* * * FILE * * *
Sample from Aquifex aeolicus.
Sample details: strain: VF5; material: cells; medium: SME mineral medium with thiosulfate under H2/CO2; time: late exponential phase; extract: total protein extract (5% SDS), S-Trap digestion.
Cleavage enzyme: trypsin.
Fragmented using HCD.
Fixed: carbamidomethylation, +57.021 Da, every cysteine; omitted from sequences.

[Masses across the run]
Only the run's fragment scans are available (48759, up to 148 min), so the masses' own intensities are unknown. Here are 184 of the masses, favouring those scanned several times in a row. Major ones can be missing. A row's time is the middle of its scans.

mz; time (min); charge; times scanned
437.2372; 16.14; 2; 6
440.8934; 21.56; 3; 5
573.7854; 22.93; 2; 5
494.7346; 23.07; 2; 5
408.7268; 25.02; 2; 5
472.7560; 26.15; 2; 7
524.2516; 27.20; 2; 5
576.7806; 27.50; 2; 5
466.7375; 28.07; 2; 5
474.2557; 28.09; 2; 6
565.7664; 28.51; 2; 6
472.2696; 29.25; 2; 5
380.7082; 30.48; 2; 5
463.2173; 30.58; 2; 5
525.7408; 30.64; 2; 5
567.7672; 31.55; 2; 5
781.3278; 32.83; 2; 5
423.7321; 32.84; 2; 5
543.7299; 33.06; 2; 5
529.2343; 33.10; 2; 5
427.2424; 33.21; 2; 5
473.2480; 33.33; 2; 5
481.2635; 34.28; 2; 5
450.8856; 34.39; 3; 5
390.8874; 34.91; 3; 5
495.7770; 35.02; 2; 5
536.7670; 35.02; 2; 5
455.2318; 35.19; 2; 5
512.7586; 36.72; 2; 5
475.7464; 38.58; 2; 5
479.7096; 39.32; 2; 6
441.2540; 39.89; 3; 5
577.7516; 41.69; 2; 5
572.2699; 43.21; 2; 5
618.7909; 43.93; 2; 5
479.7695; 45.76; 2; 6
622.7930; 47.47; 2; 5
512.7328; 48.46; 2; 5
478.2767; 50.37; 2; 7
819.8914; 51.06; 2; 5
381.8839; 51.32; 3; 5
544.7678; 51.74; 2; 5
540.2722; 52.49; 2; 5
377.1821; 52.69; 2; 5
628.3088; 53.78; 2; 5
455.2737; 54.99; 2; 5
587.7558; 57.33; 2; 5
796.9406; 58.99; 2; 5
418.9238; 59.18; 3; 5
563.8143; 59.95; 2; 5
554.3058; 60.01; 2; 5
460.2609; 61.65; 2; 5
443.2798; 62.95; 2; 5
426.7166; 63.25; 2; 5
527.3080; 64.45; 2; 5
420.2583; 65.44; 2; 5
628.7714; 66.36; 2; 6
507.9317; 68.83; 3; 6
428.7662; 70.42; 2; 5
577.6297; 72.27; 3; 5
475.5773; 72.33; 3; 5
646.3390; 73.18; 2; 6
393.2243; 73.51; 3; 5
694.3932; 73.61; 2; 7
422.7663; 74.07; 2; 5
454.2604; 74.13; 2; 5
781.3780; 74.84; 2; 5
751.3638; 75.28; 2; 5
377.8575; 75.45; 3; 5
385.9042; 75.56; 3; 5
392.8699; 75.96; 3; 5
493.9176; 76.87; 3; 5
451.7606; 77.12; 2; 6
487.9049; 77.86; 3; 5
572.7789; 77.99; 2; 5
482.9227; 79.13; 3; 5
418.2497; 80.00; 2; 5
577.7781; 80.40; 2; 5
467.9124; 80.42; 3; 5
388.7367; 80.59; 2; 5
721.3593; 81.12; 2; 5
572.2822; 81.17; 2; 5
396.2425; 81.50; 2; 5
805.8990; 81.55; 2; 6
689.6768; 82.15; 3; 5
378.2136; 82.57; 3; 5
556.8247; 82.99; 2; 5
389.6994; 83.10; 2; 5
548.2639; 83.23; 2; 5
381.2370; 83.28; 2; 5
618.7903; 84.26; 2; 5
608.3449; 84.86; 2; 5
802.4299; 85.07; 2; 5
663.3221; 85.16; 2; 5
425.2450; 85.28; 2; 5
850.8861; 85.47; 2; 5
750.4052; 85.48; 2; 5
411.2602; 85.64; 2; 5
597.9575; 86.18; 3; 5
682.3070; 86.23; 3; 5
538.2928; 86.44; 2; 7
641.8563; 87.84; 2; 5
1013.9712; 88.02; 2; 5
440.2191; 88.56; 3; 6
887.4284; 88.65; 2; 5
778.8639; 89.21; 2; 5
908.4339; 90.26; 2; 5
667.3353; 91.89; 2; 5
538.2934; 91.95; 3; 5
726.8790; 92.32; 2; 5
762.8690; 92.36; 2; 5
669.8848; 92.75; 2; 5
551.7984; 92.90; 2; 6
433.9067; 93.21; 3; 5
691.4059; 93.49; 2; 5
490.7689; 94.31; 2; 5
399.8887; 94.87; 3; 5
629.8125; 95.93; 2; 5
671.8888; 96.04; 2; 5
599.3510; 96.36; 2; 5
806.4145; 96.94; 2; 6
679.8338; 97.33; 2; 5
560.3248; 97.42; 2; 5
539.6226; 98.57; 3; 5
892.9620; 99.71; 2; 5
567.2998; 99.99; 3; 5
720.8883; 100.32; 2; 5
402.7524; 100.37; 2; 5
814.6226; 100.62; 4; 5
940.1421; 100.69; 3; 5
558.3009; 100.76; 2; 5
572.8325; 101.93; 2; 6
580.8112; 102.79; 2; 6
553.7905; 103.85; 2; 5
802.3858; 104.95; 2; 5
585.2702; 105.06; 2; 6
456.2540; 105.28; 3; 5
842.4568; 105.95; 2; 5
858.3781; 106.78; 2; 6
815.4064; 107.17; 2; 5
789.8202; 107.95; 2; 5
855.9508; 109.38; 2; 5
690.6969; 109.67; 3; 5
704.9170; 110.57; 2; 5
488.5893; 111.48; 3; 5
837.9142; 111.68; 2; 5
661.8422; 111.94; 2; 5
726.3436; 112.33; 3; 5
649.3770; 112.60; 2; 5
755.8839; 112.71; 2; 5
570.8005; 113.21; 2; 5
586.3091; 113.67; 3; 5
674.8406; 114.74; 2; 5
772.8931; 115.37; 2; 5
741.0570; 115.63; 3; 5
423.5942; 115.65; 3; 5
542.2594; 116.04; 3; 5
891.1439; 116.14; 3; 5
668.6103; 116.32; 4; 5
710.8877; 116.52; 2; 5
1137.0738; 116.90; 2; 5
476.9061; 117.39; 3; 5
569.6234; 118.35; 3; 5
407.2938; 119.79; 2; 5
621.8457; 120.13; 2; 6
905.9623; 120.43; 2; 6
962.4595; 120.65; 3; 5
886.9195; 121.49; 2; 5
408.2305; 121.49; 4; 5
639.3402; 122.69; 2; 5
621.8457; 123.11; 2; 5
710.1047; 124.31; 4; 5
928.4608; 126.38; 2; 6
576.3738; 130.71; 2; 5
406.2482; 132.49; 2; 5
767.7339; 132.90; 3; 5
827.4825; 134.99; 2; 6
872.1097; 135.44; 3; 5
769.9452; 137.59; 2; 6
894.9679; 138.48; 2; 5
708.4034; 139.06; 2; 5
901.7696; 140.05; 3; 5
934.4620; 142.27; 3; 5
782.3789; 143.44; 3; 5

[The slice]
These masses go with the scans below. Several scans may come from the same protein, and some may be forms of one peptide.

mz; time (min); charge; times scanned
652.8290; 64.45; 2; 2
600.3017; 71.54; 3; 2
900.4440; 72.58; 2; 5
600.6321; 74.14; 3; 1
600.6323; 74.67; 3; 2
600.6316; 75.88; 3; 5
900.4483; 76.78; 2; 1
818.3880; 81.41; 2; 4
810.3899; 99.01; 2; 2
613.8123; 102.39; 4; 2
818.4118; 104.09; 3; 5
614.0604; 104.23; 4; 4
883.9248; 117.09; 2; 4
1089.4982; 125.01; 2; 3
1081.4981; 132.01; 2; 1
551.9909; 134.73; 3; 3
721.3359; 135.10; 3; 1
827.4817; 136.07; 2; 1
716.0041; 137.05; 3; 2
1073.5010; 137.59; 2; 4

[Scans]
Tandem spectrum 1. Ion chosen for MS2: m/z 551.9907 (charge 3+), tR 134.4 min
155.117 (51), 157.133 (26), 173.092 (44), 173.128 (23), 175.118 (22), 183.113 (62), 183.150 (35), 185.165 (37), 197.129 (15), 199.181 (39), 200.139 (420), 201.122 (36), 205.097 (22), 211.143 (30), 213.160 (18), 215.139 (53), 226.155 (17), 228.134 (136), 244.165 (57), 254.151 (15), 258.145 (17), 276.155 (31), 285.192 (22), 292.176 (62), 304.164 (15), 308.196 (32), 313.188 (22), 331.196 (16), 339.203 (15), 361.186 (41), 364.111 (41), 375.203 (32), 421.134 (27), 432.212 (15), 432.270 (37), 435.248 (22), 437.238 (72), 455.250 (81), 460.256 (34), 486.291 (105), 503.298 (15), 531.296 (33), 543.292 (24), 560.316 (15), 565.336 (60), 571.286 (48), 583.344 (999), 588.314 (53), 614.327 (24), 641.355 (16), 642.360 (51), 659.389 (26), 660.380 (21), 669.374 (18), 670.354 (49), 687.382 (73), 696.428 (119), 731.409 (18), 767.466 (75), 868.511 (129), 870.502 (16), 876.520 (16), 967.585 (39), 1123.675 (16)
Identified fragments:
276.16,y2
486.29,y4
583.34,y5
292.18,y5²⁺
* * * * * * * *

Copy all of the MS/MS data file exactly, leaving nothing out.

Sample from Aquifex aeolicus.
Sample details: strain: VF5; material: cells; medium: SME mineral medium with thiosulfate under H2/CO2; time: late exponential phase; extract: total protein extract (5% SDS), S-Trap digestion.
Cleavage enzyme: trypsin.
Fragmented using HCD.
Fixed: carbamidomethylation, +57.021 Da, every cysteine; omitted from sequences.

[Masses across the run]
Only the run's fragment scans are available (48759, up to 148 min), so the masses' own intensities are unknown. Here are 184 of the masses, favouring those scanned several times in a row. Major ones can be missing. A row's time is the middle of its scans.

mz; time (min); charge; times scanned
437.2372; 16.14; 2; 6
440.8934; 21.56; 3; 5
573.7854; 22.93; 2; 5
494.7346; 23.07; 2; 5
408.7268; 25.02; 2; 5
472.7560; 26.15; 2; 7
524.2516; 27.20; 2; 5
576.7806; 27.50; 2; 5
466.7375; 28.07; 2; 5
474.2557; 28.09; 2; 6
565.7664; 28.51; 2; 6
472.2696; 29.25; 2; 5
380.7082; 30.48; 2; 5
463.2173; 30.58; 2; 5
525.7408; 30.64; 2; 5
567.7672; 31.55; 2; 5
781.3278; 32.83; 2; 5
423.7321; 32.84; 2; 5
543.7299; 33.06; 2; 5
529.2343; 33.10; 2; 5
427.2424; 33.21; 2; 5
473.2480; 33.33; 2; 5
481.2635; 34.28; 2; 5
450.8856; 34.39; 3; 5
390.8874; 34.91; 3; 5
495.7770; 35.02; 2; 5
536.7670; 35.02; 2; 5
455.2318; 35.19; 2; 5
512.7586; 36.72; 2; 5
475.7464; 38.58; 2; 5
479.7096; 39.32; 2; 6
441.2540; 39.89; 3; 5
577.7516; 41.69; 2; 5
572.2699; 43.21; 2; 5
618.7909; 43.93; 2; 5
479.7695; 45.76; 2; 6
622.7930; 47.47; 2; 5
512.7328; 48.46; 2; 5
478.2767; 50.37; 2; 7
819.8914; 51.06; 2; 5
381.8839; 51.32; 3; 5
544.7678; 51.74; 2; 5
540.2722; 52.49; 2; 5
377.1821; 52.69; 2; 5
628.3088; 53.78; 2; 5
455.2737; 54.99; 2; 5
587.7558; 57.33; 2; 5
796.9406; 58.99; 2; 5
418.9238; 59.18; 3; 5
563.8143; 59.95; 2; 5
554.3058; 60.01; 2; 5
460.2609; 61.65; 2; 5
443.2798; 62.95; 2; 5
426.7166; 63.25; 2; 5
527.3080; 64.45; 2; 5
420.2583; 65.44; 2; 5
628.7714; 66.36; 2; 6
507.9317; 68.83; 3; 6
428.7662; 70.42; 2; 5
577.6297; 72.27; 3; 5
475.5773; 72.33; 3; 5
646.3390; 73.18; 2; 6
393.2243; 73.51; 3; 5
694.3932; 73.61; 2; 7
422.7663; 74.07; 2; 5
454.2604; 74.13; 2; 5
781.3780; 74.84; 2; 5
751.3638; 75.28; 2; 5
377.8575; 75.45; 3; 5
385.9042; 75.56; 3; 5
392.8699; 75.96; 3; 5
493.9176; 76.87; 3; 5
451.7606; 77.12; 2; 6
487.9049; 77.86; 3; 5
572.7789; 77.99; 2; 5
482.9227; 79.13; 3; 5
418.2497; 80.00; 2; 5
577.7781; 80.40; 2; 5
467.9124; 80.42; 3; 5
388.7367; 80.59; 2; 5
721.3593; 81.12; 2; 5
572.2822; 81.17; 2; 5
396.2425; 81.50; 2; 5
805.8990; 81.55; 2; 6
689.6768; 82.15; 3; 5
378.2136; 82.57; 3; 5
556.8247; 82.99; 2; 5
389.6994; 83.10; 2; 5
548.2639; 83.23; 2; 5
381.2370; 83.28; 2; 5
618.7903; 84.26; 2; 5
608.3449; 84.86; 2; 5
802.4299; 85.07; 2; 5
663.3221; 85.16; 2; 5
425.2450; 85.28; 2; 5
850.8861; 85.47; 2; 5
750.4052; 85.48; 2; 5
411.2602; 85.64; 2; 5
597.9575; 86.18; 3; 5
682.3070; 86.23; 3; 5
538.2928; 86.44; 2; 7
641.8563; 87.84; 2; 5
1013.9712; 88.02; 2; 5
440.2191; 88.56; 3; 6
887.4284; 88.65; 2; 5
778.8639; 89.21; 2; 5
908.4339; 90.26; 2; 5
667.3353; 91.89; 2; 5
538.2934; 91.95; 3; 5
726.8790; 92.32; 2; 5
762.8690; 92.36; 2; 5
669.8848; 92.75; 2; 5
551.7984; 92.90; 2; 6
433.9067; 93.21; 3; 5
691.4059; 93.49; 2; 5
490.7689; 94.31; 2; 5
399.8887; 94.87; 3; 5
629.8125; 95.93; 2; 5
671.8888; 96.04; 2; 5
599.3510; 96.36; 2; 5
806.4145; 96.94; 2; 6
679.8338; 97.33; 2; 5
560.3248; 97.42; 2; 5
539.6226; 98.57; 3; 5
892.9620; 99.71; 2; 5
567.2998; 99.99; 3; 5
720.8883; 100.32; 2; 5
402.7524; 100.37; 2; 5
814.6226; 100.62; 4; 5
940.1421; 100.69; 3; 5
558.3009; 100.76; 2; 5
572.8325; 101.93; 2; 6
580.8112; 102.79; 2; 6
553.7905; 103.85; 2; 5
802.3858; 104.95; 2; 5
585.2702; 105.06; 2; 6
456.2540; 105.28; 3; 5
842.4568; 105.95; 2; 5
858.3781; 106.78; 2; 6
815.4064; 107.17; 2; 5
789.8202; 107.95; 2; 5
855.9508; 109.38; 2; 5
690.6969; 109.67; 3; 5
704.9170; 110.57; 2; 5
488.5893; 111.48; 3; 5
837.9142; 111.68; 2; 5
661.8422; 111.94; 2; 5
726.3436; 112.33; 3; 5
649.3770; 112.60; 2; 5
755.8839; 112.71; 2; 5
570.8005; 113.21; 2; 5
586.3091; 113.67; 3; 5
674.8406; 114.74; 2; 5
772.8931; 115.37; 2; 5
741.0570; 115.63; 3; 5
423.5942; 115.65; 3; 5
542.2594; 116.04; 3; 5
891.1439; 116.14; 3; 5
668.6103; 116.32; 4; 5
710.8877; 116.52; 2; 5
1137.0738; 116.90; 2; 5
476.9061; 117.39; 3; 5
569.6234; 118.35; 3; 5
407.2938; 119.79; 2; 5
621.8457; 120.13; 2; 6
905.9623; 120.43; 2; 6
962.4595; 120.65; 3; 5
886.9195; 121.49; 2; 5
408.2305; 121.49; 4; 5
639.3402; 122.69; 2; 5
621.8457; 123.11; 2; 5
710.1047; 124.31; 4; 5
928.4608; 126.38; 2; 6
576.3738; 130.71; 2; 5
406.2482; 132.49; 2; 5
767.7339; 132.90; 3; 5
827.4825; 134.99; 2; 6
872.1097; 135.44; 3; 5
769.9452; 137.59; 2; 6
894.9679; 138.48; 2; 5
708.4034; 139.06; 2; 5
901.7696; 140.05; 3; 5
934.4620; 142.27; 3; 5
782.3789; 143.44; 3; 5

[The slice]
These masses go with the scans below. Several scans may come from the same protein, and some may be forms of one peptide.

mz; time (min); charge; times scanned
652.8290; 64.45; 2; 2
600.3017; 71.54; 3; 2
900.4440; 72.58; 2; 5
600.6321; 74.14; 3; 1
600.6323; 74.67; 3; 2
600.6316; 75.88; 3; 5
900.4483; 76.78; 2; 1
818.3880; 81.41; 2; 4
810.3899; 99.01; 2; 2
613.8123; 102.39; 4; 2
818.4118; 104.09; 3; 5
614.0604; 104.23; 4; 4
883.9248; 117.09; 2; 4
1089.4982; 125.01; 2; 3
1081.4981; 132.01; 2; 1
551.9909; 134.73; 3; 3
721.3359; 135.10; 3; 1
827.4817; 136.07; 2; 1
716.0041; 137.05; 3; 2
1073.5010; 137.59; 2; 4

[Scans]
Tandem spectrum 1. Ion chosen for MS2: m/z 551.9907 (charge 3+), tR 134.4 min
155.117 (51), 157.133 (26), 173.092 (44), 173.128 (23), 175.118 (22), 183.113 (62), 183.150 (35), 185.165 (37), 197.129 (15), 199.181 (39), 200.139 (420), 201.122 (36), 205.097 (22), 211.143 (30), 213.160 (18), 215.139 (53), 226.155 (17), 228.134 (136), 244.165 (57), 254.151 (15), 258.145 (17), 276.155 (31), 285.192 (22), 292.176 (62), 304.164 (15), 308.196 (32), 313.188 (22), 331.196 (16), 339.203 (15), 361.186 (41), 364.111 (41), 375.203 (32), 421.134 (27), 432.212 (15), 432.270 (37), 435.248 (22), 437.238 (72), 455.250 (81), 460.256 (34), 486.291 (105), 503.298 (15), 531.296 (33), 543.292 (24), 560.316 (15), 565.336 (60), 571.286 (48), 583.344 (999), 588.314 (53), 614.327 (24), 641.355 (16), 642.360 (51), 659.389 (26), 660.380 (21), 669.374 (18), 670.354 (49), 687.382 (73), 696.428 (119), 731.409 (18), 767.466 (75), 868.511 (129), 870.502 (16), 876.520 (16), 967.585 (39), 1123.675 (16)
Identified fragments:
276.16,y2
486.29,y4
583.34,y5
292.18,y5²⁺